Not a philosopher, but I have overlapping interests.
I’m not sure what you mean here. What’s RDM? Robust decision making? So you’d want to formalise decision making in terms of the Bayesian or frequentist interpretation of probability?
Again, I’m not sure what “maximising ambition” means? Could you expand on this?
How would you approach this? Surveys? Simulations? From a probability perspective I’m not sure that there’s anything to say here. You choose a prior based on symmetry/maximum-entropy/invariance arguments, then if observations give you more information you update, otherwise you don’t.
I suspect a better way to approach topic selection is to find a paper you get excited about, and ask “how can I improve on this research by 10%?” This stops you from straying wildly off of the path of “respectable and achievable academic research”.
Oh, great! Your post looks very helpful!
Oh nice. Socratic irony. I like it.
Thanks for the suggestion. I don’t have a super clear idea of what the main issues/chunks actually are at the moment, but I’ll work towards that.
Very cute. ὤ2
I’m curious about your thinking on colour symbolism. On the one hand, ravens are smart and crafty, so “black bird = smart/strategic bird” makes sense. But on the other hand, blue is kinda an EA colour, so at first I thought the blue bird would represent EA. Why did you choose to make the lay-bird a blue bird?
Thank you. I have corrected the mistake.
The relationship between Lindy, Doomsday, and Copernicus is as follows:
The “Copernican Principle” is that “we” are not special. This is a generalisation of how the Earth is not special: it’s just another planet in the solar system, not the centre of the universe.
In John Gott’s famous paper on the Doomsday Argument, he appeals to the the Copernican Principle to assert “we are also not special in time”, meaning that we should expect ourselves to be in a typical point in the history of humanity.
The “most typical” point in history is exactly in the middle. Thus your best guess of the longevity of humanity is twice its current age: Lindy’s Law.
This is brilliant!
I think we can actually do an explicit expected-utility and value-of-information calculation here:
Let one five-star book = one util
Each book’s quality can be modelled as a rate p of producing stars.
The star rating you give a book is the sum of 5 Bernoulli trials with rate p.
The book will produce p utils of value per read in expectation.
To estimate p, sum up the total stars awarded n+ and total possible stars n.
The probability distribution is then Pr(p=P)∝Pn+(1−P)n−n+ (assuming uniform prior for simplicity).
For any pair of books, we can compute the probability that book 1 is more valuable than book 2 as ∫10Pr1(p=P)Pr2(p<P)dx.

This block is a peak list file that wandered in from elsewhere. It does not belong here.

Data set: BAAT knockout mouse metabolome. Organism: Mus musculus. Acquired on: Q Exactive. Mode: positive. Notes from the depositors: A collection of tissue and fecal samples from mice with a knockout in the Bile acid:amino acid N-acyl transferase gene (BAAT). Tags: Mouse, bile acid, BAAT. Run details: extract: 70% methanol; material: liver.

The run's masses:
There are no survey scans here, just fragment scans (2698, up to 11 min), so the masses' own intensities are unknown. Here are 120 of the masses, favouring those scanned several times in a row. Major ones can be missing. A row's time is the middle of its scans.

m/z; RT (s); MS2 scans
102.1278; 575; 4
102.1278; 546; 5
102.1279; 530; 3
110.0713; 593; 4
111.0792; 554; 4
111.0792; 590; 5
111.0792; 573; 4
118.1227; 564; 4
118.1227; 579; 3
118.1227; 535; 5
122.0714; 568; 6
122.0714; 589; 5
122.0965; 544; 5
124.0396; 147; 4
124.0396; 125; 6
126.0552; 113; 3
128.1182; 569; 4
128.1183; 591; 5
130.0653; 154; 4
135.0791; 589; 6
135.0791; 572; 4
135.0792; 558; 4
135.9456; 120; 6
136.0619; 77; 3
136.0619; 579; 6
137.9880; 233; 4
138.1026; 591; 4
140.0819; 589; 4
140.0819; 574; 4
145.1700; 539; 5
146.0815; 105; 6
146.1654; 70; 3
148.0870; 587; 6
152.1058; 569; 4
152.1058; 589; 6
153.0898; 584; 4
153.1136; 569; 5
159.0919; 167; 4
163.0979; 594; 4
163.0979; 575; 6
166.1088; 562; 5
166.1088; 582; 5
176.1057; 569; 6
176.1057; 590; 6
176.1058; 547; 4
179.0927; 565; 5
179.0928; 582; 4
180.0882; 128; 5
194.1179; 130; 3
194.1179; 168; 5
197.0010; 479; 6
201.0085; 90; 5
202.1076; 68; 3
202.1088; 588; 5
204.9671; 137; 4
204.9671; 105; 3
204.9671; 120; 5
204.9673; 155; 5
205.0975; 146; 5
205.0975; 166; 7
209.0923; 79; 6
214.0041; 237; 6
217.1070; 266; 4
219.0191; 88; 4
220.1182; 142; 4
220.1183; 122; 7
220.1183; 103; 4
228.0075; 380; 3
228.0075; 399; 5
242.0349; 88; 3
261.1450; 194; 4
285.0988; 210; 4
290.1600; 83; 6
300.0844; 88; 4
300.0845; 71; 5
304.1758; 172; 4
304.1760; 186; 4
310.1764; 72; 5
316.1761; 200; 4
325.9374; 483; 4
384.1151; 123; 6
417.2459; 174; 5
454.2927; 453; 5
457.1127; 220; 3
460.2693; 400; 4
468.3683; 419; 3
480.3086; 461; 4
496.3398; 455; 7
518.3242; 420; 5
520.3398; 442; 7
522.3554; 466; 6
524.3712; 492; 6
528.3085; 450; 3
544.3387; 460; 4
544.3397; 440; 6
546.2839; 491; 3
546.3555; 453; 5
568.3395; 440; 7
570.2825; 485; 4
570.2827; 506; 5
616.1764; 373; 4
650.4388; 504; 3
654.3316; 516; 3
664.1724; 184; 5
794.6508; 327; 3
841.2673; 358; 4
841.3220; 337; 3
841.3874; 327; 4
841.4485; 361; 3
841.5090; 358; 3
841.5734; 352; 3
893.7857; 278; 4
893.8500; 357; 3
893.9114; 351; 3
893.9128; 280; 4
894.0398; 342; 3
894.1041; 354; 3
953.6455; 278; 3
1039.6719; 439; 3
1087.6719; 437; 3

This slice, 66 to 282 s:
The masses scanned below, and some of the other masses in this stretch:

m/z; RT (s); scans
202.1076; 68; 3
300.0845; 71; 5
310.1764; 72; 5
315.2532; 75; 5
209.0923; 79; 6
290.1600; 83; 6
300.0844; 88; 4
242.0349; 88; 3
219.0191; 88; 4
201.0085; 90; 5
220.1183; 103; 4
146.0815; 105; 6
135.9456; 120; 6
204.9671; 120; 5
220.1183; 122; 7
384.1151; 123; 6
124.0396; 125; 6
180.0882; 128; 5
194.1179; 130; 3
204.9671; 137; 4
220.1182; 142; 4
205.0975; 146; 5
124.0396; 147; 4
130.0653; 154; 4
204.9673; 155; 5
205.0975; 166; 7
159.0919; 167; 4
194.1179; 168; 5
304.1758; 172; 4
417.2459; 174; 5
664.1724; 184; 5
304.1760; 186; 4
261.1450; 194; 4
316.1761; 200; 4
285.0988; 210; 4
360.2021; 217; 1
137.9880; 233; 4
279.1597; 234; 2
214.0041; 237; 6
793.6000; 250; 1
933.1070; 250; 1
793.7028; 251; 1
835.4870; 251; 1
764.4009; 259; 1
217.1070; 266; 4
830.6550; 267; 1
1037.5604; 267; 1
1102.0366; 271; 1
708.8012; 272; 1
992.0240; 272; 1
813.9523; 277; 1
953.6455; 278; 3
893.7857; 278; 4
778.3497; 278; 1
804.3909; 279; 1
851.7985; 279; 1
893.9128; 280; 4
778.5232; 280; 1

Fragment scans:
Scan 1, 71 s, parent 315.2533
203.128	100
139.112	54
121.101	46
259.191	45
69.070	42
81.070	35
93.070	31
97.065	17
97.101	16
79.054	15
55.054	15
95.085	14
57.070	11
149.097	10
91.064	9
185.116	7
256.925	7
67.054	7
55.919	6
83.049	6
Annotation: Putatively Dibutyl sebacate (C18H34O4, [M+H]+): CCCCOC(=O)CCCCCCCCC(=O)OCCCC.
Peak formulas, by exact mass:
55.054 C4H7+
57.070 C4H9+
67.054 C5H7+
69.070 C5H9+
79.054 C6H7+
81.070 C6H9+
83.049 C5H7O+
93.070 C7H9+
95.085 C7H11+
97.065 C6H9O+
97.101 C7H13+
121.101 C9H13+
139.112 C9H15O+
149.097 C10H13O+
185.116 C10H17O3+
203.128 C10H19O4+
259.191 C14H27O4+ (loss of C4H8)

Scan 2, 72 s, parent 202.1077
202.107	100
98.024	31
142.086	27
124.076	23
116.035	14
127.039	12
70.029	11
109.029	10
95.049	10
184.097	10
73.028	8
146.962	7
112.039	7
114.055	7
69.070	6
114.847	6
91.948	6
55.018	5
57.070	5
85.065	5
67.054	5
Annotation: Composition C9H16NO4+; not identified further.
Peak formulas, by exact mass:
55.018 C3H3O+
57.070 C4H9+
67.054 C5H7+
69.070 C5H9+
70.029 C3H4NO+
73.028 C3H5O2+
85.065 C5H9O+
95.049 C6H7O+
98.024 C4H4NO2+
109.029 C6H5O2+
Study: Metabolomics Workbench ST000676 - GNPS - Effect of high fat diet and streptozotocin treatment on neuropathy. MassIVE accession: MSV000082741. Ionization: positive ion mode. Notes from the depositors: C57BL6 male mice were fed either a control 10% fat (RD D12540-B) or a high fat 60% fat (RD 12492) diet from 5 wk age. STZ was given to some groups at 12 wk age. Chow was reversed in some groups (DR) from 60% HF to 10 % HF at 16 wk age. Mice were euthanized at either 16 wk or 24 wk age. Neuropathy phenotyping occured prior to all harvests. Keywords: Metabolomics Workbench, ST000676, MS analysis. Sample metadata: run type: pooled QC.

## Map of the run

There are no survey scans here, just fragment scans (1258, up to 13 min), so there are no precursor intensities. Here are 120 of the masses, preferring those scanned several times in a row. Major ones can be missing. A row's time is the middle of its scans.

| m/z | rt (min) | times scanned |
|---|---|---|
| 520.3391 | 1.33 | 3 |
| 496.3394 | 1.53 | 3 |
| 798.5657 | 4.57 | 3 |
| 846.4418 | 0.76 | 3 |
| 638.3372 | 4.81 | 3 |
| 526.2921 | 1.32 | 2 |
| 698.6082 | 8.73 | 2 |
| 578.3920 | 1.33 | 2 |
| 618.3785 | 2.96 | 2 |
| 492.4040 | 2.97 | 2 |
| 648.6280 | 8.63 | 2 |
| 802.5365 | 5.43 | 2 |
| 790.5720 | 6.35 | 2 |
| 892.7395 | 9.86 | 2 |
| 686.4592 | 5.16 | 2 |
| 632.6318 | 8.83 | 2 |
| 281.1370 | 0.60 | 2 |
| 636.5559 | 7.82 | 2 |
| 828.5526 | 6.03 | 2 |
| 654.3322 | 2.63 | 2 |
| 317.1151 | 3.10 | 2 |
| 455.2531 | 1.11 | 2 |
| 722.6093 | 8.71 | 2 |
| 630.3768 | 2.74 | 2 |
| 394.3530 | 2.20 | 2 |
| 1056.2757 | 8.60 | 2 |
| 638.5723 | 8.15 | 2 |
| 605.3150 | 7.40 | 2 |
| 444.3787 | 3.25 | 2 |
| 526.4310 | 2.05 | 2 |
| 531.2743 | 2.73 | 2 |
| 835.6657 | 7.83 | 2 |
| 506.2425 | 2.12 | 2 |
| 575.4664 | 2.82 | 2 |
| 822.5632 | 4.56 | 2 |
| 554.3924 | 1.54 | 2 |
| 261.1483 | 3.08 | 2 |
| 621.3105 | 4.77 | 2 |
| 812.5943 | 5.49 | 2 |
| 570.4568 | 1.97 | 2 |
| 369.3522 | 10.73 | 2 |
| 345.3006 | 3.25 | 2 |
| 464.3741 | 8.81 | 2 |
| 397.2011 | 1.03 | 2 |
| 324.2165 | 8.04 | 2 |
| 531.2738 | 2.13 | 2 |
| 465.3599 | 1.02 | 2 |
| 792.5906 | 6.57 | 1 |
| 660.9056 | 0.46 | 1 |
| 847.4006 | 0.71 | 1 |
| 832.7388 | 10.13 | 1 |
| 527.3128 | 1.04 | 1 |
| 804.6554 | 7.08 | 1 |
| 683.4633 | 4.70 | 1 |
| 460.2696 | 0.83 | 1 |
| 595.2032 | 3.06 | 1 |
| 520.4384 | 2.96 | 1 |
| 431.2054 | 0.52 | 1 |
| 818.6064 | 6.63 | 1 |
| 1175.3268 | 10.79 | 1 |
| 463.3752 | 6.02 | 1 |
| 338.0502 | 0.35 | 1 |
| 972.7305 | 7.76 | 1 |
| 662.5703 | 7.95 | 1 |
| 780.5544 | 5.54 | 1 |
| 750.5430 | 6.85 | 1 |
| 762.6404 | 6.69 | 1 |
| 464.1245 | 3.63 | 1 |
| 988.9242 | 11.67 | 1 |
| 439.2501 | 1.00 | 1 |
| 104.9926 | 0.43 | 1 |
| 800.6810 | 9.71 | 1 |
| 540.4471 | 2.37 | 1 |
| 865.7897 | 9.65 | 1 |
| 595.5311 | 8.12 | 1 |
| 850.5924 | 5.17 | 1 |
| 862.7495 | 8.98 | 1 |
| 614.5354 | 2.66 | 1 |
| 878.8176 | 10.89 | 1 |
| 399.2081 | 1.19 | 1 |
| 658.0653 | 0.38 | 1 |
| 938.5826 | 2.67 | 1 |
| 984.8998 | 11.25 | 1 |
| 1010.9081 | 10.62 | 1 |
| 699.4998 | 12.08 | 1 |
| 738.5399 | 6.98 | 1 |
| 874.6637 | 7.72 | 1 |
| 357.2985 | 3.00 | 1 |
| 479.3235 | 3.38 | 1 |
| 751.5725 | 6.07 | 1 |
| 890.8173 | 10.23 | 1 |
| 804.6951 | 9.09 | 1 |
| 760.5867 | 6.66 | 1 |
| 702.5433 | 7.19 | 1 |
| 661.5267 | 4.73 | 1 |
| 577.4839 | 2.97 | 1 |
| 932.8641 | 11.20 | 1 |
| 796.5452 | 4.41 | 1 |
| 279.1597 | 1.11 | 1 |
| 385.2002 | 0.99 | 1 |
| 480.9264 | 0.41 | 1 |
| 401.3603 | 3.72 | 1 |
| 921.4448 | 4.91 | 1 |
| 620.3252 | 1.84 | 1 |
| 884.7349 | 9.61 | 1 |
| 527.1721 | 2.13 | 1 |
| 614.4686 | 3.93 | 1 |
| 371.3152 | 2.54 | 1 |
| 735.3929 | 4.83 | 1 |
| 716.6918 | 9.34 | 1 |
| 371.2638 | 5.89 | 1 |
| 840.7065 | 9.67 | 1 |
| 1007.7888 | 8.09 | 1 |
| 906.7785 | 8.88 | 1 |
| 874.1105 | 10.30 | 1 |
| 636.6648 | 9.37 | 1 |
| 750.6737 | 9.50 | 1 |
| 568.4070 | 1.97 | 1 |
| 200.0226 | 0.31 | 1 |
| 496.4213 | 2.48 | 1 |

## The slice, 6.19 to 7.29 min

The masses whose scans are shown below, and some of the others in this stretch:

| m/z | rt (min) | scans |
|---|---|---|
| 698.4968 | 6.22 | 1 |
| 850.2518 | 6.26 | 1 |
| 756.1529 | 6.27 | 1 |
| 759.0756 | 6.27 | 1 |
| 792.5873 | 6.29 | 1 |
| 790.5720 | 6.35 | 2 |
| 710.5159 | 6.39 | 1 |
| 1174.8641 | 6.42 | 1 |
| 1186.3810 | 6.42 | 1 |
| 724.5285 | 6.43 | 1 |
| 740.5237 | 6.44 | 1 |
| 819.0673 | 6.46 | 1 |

Let’s say there’s a prescribed EA reading list.
Let people who encounter the list be probabilistic automata.
These automata start at the top of the list, then iteratively either: 1) read the book they are currently looking at, 2) move down to the next item on the list, 3) quit.
Intuitively, I think this process will result in books being read geometrically less as you move down the list.
For simplicity, let’s say the first book is guaranteed to be read, the next book has a 50% chance of being read, then 25%, …, and then n-th book has 2−n chance of being read (with n starting at zero).
The expected value of the list is then ∑Nbooki=02−iEPri[p]
To calculate the value of information for reading a given book, you enumerate all the possible outcomes (one-star, two-stars, …., five-stars), calculate the probability of each one, look at how the rankings would change, and re-calculate the the expected value of the list. Multiply the expected values by the probabilities et voila.
Can I get the data please?
It just occurred to me that you don’t actually need to convert the forecaster’s odds to bits. You can just take the ceiling of the odds themselves:
Which is more useful for calibrating in the low-confidence range.
Additional note: BitBets is a proper scoring rule, but not strictly proper. If you round report odds which are rounded up to the next power of two you will achieve the same scores in expectation.
Thanks for the insightful comments.One other thought I’ve had in this area is “auctioning” predictions, so that whoever is willing to assign the most bits of confidence to their prediction (the highest “bitter”) gets exclusive payoffs. I’m not sure what this would be useful for though. Maybe you award a contract for some really important task to whoever is most confident they will be able to fulfill the contract.
Let me know if you do. I’d be keen to help!